E-hailing operators say that eThekwini metro police have also targeted the e-hailing services by impounding their vehicles for not having public driving permits (PDP). File Picture
E-hailing operators say that eThekwini metro police have also targeted the e-hailing services by impounding their vehicles for not having public driving permits (PDP). File Picture

Durban's e-hailing taxi operators tired of being 'bullied'

By Mphathi Nxumalo And Kelyn Blackburn Time of article published Oct 8, 2019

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Durban  - A NEWLY formed association of e-hailing operators says they are fed-up with being ignored by the government and victimised by taxi associations. The association believes that e-hailing is a threat to taxi associations due to the fact that it is a part of the fourth industrial revolution.

Andre de Bruin, interim chairperson of the Durban e-Hailing Association, said “enough is enough”.

“It is now Transport Month, yet nothing has been done for us e-hailing service providers. We need the government to intervene following the victimisation and intimidation by taxi owners, drivers and metro police,” he said.

De Bruin highlighted attacks on drivers who are being threatened by taxi drivers and hijacked. “Nobody wants to hear us,” he said, adding he feared that violence could erupt between the factions.

According to De Bruin, eThekwini metro police have also targeted the e-hailing services by impounding their vehicles for not having public driving permits (PDP).

“Metro police are constantly laying charges against us, impounding our vehicles and thereafter giving us fines from R3 000 to R10 000, which make it impossible to get our cars back. All of this occurs at the expense of the consumer,” he said.

De Bruin said they had been trying to get help without any assistance from metro police, while the Road Traffic Inspectorate said it had no problem with them and they could operate.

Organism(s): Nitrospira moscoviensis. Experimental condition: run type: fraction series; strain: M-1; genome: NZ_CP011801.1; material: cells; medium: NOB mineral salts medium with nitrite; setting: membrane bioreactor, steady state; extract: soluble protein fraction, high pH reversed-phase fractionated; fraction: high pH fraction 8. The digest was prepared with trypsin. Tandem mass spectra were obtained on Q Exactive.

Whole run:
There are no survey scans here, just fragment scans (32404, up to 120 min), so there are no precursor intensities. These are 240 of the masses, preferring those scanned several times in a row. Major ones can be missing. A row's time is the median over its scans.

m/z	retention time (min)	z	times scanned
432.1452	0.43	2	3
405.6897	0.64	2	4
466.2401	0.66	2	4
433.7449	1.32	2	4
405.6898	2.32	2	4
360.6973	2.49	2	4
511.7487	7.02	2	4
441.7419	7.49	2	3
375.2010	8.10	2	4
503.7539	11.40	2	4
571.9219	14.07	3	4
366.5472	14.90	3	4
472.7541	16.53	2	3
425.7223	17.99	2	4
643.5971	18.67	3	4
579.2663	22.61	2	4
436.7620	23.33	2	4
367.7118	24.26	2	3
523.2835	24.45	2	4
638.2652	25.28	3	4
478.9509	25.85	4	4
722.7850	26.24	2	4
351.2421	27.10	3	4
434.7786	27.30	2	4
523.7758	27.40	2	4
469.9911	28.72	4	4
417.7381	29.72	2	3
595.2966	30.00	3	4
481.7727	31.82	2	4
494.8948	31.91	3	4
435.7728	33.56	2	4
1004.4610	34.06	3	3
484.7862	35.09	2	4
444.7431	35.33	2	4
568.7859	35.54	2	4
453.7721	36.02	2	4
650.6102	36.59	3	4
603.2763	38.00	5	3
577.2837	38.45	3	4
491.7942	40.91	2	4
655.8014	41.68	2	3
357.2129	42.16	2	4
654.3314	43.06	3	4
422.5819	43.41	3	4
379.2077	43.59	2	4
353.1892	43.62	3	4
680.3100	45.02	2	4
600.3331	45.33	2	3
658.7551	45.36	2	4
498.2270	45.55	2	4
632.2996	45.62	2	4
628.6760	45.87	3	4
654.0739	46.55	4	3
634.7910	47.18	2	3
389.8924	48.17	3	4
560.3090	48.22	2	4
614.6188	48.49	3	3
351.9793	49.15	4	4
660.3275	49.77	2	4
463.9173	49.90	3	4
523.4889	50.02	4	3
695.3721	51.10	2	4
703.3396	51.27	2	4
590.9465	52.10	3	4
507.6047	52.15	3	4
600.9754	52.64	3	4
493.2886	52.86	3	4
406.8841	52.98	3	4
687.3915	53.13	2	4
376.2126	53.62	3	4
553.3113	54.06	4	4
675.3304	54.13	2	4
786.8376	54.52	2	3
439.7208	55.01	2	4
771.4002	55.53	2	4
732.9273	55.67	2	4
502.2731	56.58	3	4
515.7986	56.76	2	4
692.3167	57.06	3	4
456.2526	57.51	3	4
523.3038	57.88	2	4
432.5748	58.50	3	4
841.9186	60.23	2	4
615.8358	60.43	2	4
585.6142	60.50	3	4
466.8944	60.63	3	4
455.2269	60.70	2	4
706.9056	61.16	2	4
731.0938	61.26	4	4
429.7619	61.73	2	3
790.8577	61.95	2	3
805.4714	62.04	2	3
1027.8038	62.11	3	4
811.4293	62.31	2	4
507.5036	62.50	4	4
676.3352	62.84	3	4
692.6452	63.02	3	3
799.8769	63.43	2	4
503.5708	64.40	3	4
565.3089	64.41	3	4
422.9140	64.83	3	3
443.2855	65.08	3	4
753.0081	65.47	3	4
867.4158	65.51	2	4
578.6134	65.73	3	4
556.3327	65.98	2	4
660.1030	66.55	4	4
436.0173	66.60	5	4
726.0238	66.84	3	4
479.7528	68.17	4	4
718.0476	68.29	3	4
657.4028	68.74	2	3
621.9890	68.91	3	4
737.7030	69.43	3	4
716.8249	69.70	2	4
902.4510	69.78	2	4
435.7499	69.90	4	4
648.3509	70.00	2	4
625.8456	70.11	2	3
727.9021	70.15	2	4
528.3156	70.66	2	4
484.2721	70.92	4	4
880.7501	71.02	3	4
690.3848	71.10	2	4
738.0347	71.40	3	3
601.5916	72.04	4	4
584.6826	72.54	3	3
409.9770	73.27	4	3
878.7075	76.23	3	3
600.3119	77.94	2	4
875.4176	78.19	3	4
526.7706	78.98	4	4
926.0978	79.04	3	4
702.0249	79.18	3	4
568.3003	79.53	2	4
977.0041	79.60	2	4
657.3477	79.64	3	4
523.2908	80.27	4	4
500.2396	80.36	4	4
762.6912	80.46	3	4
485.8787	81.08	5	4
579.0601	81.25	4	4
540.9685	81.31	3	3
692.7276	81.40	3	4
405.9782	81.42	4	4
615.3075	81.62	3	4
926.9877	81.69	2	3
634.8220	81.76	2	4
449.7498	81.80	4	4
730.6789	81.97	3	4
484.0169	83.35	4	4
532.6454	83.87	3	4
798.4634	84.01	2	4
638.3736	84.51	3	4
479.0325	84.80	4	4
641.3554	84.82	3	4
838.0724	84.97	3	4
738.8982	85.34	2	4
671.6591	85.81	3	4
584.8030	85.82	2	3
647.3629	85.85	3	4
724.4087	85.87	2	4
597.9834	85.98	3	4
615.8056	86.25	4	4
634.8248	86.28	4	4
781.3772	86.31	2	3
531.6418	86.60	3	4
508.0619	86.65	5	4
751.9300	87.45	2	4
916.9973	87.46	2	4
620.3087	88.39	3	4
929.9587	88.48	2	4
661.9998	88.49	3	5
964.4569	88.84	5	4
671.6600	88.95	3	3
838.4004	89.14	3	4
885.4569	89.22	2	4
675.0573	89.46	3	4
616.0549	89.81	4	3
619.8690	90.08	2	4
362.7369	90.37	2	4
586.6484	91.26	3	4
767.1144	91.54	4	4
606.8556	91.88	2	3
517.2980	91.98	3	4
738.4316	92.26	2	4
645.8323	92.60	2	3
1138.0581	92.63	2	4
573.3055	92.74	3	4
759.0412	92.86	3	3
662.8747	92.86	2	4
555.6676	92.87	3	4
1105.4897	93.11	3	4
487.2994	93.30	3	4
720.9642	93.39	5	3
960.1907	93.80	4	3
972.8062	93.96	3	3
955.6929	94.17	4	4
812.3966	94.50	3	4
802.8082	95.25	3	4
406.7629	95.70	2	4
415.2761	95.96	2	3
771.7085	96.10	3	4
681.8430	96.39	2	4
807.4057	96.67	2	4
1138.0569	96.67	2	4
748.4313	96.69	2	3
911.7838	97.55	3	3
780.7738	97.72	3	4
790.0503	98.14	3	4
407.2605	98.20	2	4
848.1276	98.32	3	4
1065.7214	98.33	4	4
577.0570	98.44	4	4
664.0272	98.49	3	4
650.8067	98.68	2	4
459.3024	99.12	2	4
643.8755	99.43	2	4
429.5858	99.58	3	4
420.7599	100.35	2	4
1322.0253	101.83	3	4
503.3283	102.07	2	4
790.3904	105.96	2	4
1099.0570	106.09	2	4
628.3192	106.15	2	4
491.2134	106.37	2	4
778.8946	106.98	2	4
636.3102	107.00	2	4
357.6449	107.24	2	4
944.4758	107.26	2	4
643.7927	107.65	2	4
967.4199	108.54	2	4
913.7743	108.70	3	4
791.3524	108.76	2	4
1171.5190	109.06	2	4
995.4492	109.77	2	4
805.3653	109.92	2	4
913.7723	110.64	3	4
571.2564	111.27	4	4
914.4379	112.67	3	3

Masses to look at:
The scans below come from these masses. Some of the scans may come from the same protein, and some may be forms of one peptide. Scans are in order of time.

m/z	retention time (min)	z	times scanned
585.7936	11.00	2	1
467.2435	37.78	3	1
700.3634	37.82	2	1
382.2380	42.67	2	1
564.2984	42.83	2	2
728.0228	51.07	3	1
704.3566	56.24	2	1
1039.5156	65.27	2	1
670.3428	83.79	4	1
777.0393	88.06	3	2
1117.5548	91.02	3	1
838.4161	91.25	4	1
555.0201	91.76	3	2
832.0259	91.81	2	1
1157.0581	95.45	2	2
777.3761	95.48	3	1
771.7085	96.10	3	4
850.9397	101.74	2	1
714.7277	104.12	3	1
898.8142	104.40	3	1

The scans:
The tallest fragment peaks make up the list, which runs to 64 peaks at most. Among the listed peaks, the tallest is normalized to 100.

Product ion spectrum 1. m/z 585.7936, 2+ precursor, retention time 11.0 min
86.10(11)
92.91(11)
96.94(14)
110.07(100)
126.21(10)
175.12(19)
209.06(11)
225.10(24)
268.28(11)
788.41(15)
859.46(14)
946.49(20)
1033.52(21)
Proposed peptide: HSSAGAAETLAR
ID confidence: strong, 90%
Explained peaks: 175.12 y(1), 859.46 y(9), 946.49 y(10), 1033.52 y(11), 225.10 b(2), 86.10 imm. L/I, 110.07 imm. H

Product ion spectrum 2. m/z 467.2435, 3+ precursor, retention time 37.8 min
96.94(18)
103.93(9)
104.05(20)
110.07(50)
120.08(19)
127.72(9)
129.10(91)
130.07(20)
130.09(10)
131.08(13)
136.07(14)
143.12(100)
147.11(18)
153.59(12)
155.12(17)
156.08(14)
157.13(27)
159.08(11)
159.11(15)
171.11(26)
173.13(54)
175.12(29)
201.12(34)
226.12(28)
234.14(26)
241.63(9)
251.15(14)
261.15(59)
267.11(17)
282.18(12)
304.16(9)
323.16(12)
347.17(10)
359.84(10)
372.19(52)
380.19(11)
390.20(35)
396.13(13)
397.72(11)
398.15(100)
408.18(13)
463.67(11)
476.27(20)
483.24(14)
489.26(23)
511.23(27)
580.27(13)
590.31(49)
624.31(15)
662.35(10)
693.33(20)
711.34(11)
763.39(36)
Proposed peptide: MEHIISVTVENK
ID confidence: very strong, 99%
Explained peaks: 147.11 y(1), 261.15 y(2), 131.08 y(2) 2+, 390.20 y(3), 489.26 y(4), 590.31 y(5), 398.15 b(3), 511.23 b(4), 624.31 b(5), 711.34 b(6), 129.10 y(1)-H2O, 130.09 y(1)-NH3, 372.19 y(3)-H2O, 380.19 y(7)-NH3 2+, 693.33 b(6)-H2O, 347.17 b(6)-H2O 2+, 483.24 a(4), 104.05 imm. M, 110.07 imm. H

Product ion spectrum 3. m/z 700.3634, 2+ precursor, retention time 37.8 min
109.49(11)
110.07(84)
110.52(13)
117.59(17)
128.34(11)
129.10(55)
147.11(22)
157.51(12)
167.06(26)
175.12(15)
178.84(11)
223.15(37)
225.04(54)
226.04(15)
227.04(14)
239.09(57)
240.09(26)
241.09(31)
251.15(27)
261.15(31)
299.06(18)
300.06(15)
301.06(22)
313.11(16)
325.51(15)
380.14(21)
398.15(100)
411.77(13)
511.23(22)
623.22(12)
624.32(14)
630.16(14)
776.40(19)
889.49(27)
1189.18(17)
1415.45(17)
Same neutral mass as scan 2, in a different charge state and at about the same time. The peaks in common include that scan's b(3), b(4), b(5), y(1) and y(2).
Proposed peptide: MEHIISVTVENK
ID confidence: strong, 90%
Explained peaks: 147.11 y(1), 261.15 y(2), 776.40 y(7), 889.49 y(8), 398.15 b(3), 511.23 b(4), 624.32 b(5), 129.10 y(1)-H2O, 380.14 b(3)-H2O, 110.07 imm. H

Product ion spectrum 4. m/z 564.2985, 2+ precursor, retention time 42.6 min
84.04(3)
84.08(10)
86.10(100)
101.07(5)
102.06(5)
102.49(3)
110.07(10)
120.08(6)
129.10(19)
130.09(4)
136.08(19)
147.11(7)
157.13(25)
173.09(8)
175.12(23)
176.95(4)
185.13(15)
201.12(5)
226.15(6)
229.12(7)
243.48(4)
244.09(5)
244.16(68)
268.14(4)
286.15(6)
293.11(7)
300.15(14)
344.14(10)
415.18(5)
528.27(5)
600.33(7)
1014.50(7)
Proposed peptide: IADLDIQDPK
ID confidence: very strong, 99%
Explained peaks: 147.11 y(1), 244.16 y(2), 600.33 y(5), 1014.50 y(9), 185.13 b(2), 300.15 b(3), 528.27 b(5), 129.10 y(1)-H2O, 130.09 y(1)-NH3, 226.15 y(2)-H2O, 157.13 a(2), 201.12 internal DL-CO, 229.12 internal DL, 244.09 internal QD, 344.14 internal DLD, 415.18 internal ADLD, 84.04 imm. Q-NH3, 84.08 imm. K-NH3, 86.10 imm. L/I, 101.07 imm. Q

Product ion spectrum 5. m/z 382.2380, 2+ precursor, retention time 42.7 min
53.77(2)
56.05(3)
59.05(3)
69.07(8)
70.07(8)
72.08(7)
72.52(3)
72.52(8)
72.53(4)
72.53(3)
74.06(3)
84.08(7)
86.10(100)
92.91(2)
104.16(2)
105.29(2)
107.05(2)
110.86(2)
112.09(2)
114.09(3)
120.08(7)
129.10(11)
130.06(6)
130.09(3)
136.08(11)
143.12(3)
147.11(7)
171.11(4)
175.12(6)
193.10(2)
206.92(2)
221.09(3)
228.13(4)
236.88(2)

He said e-hailing operators were now shying away from certain areas and routes, and operating off-line by contacting customers via social media.

De Bruin added that the constant hijackings of e-hailing operators were acts of sabotage.

“I think that it is orchestrated. Why are the cars recovered within a few hours by tracking companies? They do not disappear like in normal hijackings.

"They know that the drivers are sitting with large amounts of money; they also rob the driver of their cellphones and other valuables,” he said.

At the weekend security company Reaction Unit South Africa reported that a driver who had been hailed in Inanda was hijacked and robbed of his vehicle.

Spokesperson Prem Balram said they were alerted by Tracker on Saturday morning that a VW Polo had entered a high-risk area and efforts to get hold of the driver were unsuccessful.

“Reaction officers and Tracker operations members proceeded to the area after the vehicle’s tracking device was activated. A white Mazda 323 was seen parked on the road in the vicinity from which VW Polo was emitting signals. The VW Polo was spotted inside a sugar cane field. Four suspects who were in the process of stripping the vehicle fled into the sugar cane when they noticed a Tracker vehicle approaching,” Balram said.

The driver was found in the boot of his car and was unharmed.

Police spokesperson Lieutenant-Colonel Thulani Zwane said a case of hijacking was opened but there had been no arrests.

The metro police denied targeting e-hailing drivers, stating that they need to follow the rules and by-laws by obtaining permits from the Transport Department.

Spokesperson Senior Superintendent Parboo Sewparsad said: “These owners and drivers must have the relevant PDPs and DRDP licences as well as a Certificate of Fitness (COF). We are not targeting e-hailing services; we are only doing our job."

Daily News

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